Water heaters are indispensable for American homes, but repairing them can be intimidating for DIY enthusiasts. Despite that, hundreds of homeowners brave their fears to repair their gas water heaters by themselves.
There are several reasons why this equipment fails – damaged thermostats, failing heater elements, rusty water tanks, or leaking valves, just to name a few.
The good news is that it is possible to solve these problems without the need for expert help, as long as you know what to do and have had some prior experience of doing it.
DIY Water Heater Repair – Here’s What You Need To Do
This equipment is the second-largest user of energy in American homes – accounting for 16.8% of residential energy consumption. This can cost homeowners up to $600 a year.
Nearly 8% of American homes replace their water heaters even though many of their problems can be solved via some timely DIY repair.
Take a look at the possible water heater issues detailed below.
If any of these match your current situation, read to find more information on how to deal with the dilemma. Also, make sure you have the right tools and supplies for gas hot water heater repair.
Let’s get started!
1. Water Heater Temperature Is Too Hot or Too Low
This is a common problem with the equipment, and thankfully, homeowners can usually DIY the solutions quickly.
Inspect the front of your water heater – do you see a temperature dial at the front of the tank? Adjust this dial to set the correct temperature for the water heater.
Most Illinois plumbers recommend 120 degrees Fahrenheit as the optimum temperature for a gas hot water heater.
Once you have adjusted the dial according to your temperature needs, give your water heater some time to heat up or cool down to your preferences.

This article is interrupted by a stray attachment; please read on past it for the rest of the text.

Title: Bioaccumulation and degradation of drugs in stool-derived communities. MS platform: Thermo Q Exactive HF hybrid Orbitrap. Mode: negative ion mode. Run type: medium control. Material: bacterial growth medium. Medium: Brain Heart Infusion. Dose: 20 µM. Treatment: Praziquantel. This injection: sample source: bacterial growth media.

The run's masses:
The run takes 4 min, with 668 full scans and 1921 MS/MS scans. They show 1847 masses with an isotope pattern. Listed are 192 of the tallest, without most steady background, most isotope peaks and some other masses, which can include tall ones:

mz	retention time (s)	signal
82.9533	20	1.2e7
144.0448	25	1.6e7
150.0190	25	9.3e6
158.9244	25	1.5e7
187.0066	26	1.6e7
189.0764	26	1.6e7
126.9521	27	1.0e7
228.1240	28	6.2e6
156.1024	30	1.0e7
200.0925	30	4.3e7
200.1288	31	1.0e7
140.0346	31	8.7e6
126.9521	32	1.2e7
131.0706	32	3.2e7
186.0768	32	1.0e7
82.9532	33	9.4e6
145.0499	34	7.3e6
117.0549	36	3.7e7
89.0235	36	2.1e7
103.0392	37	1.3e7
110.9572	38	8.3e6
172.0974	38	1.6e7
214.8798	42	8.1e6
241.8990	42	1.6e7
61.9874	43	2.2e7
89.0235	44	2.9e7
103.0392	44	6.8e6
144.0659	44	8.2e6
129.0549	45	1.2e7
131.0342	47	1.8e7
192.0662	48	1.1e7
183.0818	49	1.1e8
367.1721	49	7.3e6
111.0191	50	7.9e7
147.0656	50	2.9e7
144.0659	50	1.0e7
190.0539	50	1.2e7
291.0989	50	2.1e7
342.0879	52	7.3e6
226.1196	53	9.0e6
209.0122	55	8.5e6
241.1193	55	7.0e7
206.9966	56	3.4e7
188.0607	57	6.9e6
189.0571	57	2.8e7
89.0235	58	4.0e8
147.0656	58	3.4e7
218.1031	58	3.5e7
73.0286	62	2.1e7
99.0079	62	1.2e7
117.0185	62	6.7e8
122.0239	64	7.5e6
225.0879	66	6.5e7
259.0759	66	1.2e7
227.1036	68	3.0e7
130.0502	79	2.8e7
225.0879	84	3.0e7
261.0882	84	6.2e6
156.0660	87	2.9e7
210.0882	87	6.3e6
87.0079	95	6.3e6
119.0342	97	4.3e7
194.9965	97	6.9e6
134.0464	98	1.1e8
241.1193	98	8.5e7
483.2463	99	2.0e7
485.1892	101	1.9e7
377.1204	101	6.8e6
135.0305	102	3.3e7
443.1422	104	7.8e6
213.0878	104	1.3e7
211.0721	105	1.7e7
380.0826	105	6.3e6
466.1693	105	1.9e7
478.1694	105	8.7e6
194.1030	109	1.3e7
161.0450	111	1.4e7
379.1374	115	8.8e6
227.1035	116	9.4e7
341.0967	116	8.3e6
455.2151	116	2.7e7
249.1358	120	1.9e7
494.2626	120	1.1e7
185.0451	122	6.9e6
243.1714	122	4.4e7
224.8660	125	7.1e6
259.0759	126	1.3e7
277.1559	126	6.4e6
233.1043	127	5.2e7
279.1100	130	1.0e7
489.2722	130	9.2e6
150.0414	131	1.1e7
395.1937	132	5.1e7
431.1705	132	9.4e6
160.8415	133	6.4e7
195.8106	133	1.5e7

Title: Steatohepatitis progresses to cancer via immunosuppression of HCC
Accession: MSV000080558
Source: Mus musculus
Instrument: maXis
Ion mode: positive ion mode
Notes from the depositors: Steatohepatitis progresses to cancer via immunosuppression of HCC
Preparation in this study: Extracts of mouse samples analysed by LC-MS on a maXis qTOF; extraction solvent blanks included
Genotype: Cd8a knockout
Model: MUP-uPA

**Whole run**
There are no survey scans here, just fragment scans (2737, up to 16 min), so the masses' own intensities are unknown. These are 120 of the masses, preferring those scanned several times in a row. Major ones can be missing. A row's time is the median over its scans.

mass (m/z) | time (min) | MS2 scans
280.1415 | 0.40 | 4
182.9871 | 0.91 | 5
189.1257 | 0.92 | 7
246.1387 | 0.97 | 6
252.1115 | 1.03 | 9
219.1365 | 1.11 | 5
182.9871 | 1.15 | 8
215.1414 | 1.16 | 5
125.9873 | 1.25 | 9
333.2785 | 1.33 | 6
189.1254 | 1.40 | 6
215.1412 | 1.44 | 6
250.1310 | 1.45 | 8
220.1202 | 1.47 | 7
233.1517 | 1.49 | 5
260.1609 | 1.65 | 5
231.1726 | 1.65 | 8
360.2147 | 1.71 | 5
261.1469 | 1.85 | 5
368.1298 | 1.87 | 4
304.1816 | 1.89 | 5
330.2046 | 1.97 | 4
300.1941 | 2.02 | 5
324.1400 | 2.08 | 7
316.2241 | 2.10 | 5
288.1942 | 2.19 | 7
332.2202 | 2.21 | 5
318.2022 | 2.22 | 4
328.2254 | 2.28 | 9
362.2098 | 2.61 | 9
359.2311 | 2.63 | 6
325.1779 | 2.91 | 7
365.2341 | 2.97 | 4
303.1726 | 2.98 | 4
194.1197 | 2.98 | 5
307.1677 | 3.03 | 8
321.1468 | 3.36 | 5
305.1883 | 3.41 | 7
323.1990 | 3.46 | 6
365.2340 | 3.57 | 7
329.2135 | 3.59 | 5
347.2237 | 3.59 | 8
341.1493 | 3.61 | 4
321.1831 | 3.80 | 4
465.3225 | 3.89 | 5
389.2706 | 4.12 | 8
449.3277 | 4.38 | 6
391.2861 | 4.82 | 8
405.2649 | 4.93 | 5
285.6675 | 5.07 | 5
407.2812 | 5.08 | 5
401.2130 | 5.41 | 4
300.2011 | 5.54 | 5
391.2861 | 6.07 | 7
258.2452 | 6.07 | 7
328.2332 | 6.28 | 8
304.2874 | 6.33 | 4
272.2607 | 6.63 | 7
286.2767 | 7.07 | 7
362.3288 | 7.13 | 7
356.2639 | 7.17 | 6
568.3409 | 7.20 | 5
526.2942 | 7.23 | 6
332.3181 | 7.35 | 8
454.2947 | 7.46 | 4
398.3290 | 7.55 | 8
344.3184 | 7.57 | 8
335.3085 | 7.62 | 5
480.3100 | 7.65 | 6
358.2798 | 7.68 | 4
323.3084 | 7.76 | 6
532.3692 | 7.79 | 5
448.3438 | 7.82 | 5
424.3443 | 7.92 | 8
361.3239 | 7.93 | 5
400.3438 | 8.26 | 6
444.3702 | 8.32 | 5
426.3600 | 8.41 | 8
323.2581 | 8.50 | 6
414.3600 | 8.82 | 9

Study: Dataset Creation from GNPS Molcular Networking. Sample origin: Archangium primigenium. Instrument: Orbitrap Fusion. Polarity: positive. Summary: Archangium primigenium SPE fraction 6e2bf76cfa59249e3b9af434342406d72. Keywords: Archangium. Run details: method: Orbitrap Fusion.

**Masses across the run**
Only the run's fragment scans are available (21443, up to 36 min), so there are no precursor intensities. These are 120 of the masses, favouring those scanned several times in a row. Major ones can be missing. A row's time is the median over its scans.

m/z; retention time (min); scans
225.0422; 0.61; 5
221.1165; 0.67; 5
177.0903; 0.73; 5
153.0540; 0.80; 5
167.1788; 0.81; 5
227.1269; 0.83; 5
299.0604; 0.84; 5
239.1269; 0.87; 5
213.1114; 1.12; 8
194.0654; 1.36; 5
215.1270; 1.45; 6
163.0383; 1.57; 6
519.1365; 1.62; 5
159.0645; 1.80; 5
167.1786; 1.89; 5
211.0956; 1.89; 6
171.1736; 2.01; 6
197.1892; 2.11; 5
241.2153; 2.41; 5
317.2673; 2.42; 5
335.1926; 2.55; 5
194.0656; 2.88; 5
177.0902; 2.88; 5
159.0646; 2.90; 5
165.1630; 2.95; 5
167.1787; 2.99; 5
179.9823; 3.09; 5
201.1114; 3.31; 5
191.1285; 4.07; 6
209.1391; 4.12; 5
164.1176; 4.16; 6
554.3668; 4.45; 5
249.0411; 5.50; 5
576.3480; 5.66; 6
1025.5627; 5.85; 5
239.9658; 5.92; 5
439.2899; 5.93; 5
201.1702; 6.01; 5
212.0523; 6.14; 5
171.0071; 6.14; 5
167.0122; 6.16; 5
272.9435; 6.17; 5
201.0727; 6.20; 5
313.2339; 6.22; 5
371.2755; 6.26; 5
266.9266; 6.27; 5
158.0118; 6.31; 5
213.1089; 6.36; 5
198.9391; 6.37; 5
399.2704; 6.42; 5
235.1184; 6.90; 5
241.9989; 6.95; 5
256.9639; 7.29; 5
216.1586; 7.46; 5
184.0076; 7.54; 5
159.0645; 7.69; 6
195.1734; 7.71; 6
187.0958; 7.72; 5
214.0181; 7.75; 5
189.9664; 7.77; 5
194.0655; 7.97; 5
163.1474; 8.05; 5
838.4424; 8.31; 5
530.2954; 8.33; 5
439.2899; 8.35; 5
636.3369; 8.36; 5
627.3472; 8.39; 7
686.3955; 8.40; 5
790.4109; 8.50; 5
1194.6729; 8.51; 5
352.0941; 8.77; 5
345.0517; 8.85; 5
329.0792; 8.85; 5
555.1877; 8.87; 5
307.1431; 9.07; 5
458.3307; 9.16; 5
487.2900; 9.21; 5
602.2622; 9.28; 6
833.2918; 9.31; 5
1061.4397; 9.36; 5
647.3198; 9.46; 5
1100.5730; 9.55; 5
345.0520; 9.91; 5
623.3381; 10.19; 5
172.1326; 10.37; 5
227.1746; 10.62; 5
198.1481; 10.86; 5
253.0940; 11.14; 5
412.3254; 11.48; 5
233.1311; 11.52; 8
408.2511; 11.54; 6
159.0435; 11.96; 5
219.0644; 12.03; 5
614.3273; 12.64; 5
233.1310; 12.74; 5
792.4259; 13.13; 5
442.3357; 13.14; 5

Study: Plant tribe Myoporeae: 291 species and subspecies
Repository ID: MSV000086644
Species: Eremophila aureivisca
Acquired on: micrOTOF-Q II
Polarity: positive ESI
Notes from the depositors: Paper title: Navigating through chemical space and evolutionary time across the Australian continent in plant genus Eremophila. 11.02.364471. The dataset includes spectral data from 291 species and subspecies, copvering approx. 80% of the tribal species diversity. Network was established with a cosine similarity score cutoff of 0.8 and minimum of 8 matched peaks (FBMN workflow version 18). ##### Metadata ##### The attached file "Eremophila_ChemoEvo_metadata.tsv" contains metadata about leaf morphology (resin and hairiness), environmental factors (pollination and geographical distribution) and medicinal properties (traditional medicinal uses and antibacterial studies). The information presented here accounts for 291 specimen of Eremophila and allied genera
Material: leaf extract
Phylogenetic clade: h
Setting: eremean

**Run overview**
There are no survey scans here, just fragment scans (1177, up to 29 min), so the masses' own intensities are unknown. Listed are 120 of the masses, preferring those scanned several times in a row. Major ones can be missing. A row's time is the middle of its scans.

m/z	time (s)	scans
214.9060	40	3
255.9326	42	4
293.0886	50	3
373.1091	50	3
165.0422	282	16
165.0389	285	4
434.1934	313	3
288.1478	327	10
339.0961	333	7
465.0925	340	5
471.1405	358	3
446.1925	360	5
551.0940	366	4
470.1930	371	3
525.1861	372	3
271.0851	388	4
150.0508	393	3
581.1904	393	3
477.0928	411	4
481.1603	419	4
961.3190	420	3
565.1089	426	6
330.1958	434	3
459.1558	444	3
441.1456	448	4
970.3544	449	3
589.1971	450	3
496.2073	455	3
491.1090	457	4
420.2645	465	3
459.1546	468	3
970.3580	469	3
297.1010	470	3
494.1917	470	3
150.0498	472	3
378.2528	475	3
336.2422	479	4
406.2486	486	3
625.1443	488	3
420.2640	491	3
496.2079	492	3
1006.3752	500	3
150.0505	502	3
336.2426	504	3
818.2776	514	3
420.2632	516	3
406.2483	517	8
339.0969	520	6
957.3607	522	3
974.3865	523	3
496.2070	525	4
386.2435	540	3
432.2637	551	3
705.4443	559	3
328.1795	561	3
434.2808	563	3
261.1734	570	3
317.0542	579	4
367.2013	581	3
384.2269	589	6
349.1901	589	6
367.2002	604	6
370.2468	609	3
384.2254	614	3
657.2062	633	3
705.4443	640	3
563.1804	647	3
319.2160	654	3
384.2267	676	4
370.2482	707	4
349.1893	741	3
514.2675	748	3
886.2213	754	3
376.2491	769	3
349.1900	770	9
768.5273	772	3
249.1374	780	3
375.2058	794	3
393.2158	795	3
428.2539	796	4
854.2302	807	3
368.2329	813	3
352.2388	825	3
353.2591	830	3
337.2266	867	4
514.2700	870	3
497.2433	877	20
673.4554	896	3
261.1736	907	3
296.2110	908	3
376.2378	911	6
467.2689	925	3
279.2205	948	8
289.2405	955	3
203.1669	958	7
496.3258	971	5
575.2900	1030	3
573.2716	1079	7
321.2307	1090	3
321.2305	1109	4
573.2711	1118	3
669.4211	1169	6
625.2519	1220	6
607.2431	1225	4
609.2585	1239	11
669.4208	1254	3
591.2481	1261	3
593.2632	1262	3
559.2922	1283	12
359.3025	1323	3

If that doesn’t fix the problem, then you might have a defective thermostat.
To replace the thermostat, you’ll also have to replace the valve – and that’s a much bigger issue. It’s best to call in a professional service for gas hot water heater repair in that case.
2. The Pilot Light Goes Out
The pilot light is a continuously burning flame inside the hot water heater. It’s burning means that your heater is ready to work, and when the pilot light goes out, you won’t be able to turn on the furnace.
In such cases, any attempts to re-ignite the light are useless because it just won’t stay on long enough to fire the furnace inside the water heater.
Try lighting it with an outside source – a long-necked barbecue lighter should do the job.
If that doesn’t work, the chances are that gas isn’t reaching the pilot. Check the gas regulator outside your home to see if it’s working optimally.
If that’s fine, then there might be a less common problem with your water heater – that of a faulty gas valve. A gas valve doesn’t allow any gas to pass through to the pilot light or burner.
Working on the water heater gas valve is not a job for the average homeowner. Repairing it is seldom the option, and replacing is usually the right thing to do.
However, often when the pilot light doesn’t stay lit, the problem is with the thermocouple. Thankfully, it isn’t too difficult to locate – find the pilot light and search for a tip of a copper stick pretty close to it – that’d be the thermocouple.
The good news is that you can effortlessly replace this equipment, and the universal model fits all kinds of water heaters easily.
3. My Tap Water Is Brown
When you turn on the tap, it’s only natural to expect crystal clear and clean water, in a temperature of your choice.
So when you get rusty hot water instead, it’s something to stress over.
Rusty brown water is caused by a build-up of sediments and deposits inside your water heater. These are tiny particles of dirt and rust from inside the water tank – these can accumulate over time and slowly settle down inside the tank.
You can quickly fix this problem.
First, drain the heater and flush out all the rust and sediments. Just leave the hot water taps running until the heater tank is empty. You may have to do this several times to clean the water heater of clogging and sediments thoroughly.
If the rustiness doesn’t subside, you may have a dissolved anode rod. You can change the anode rod easily with a DIY repair.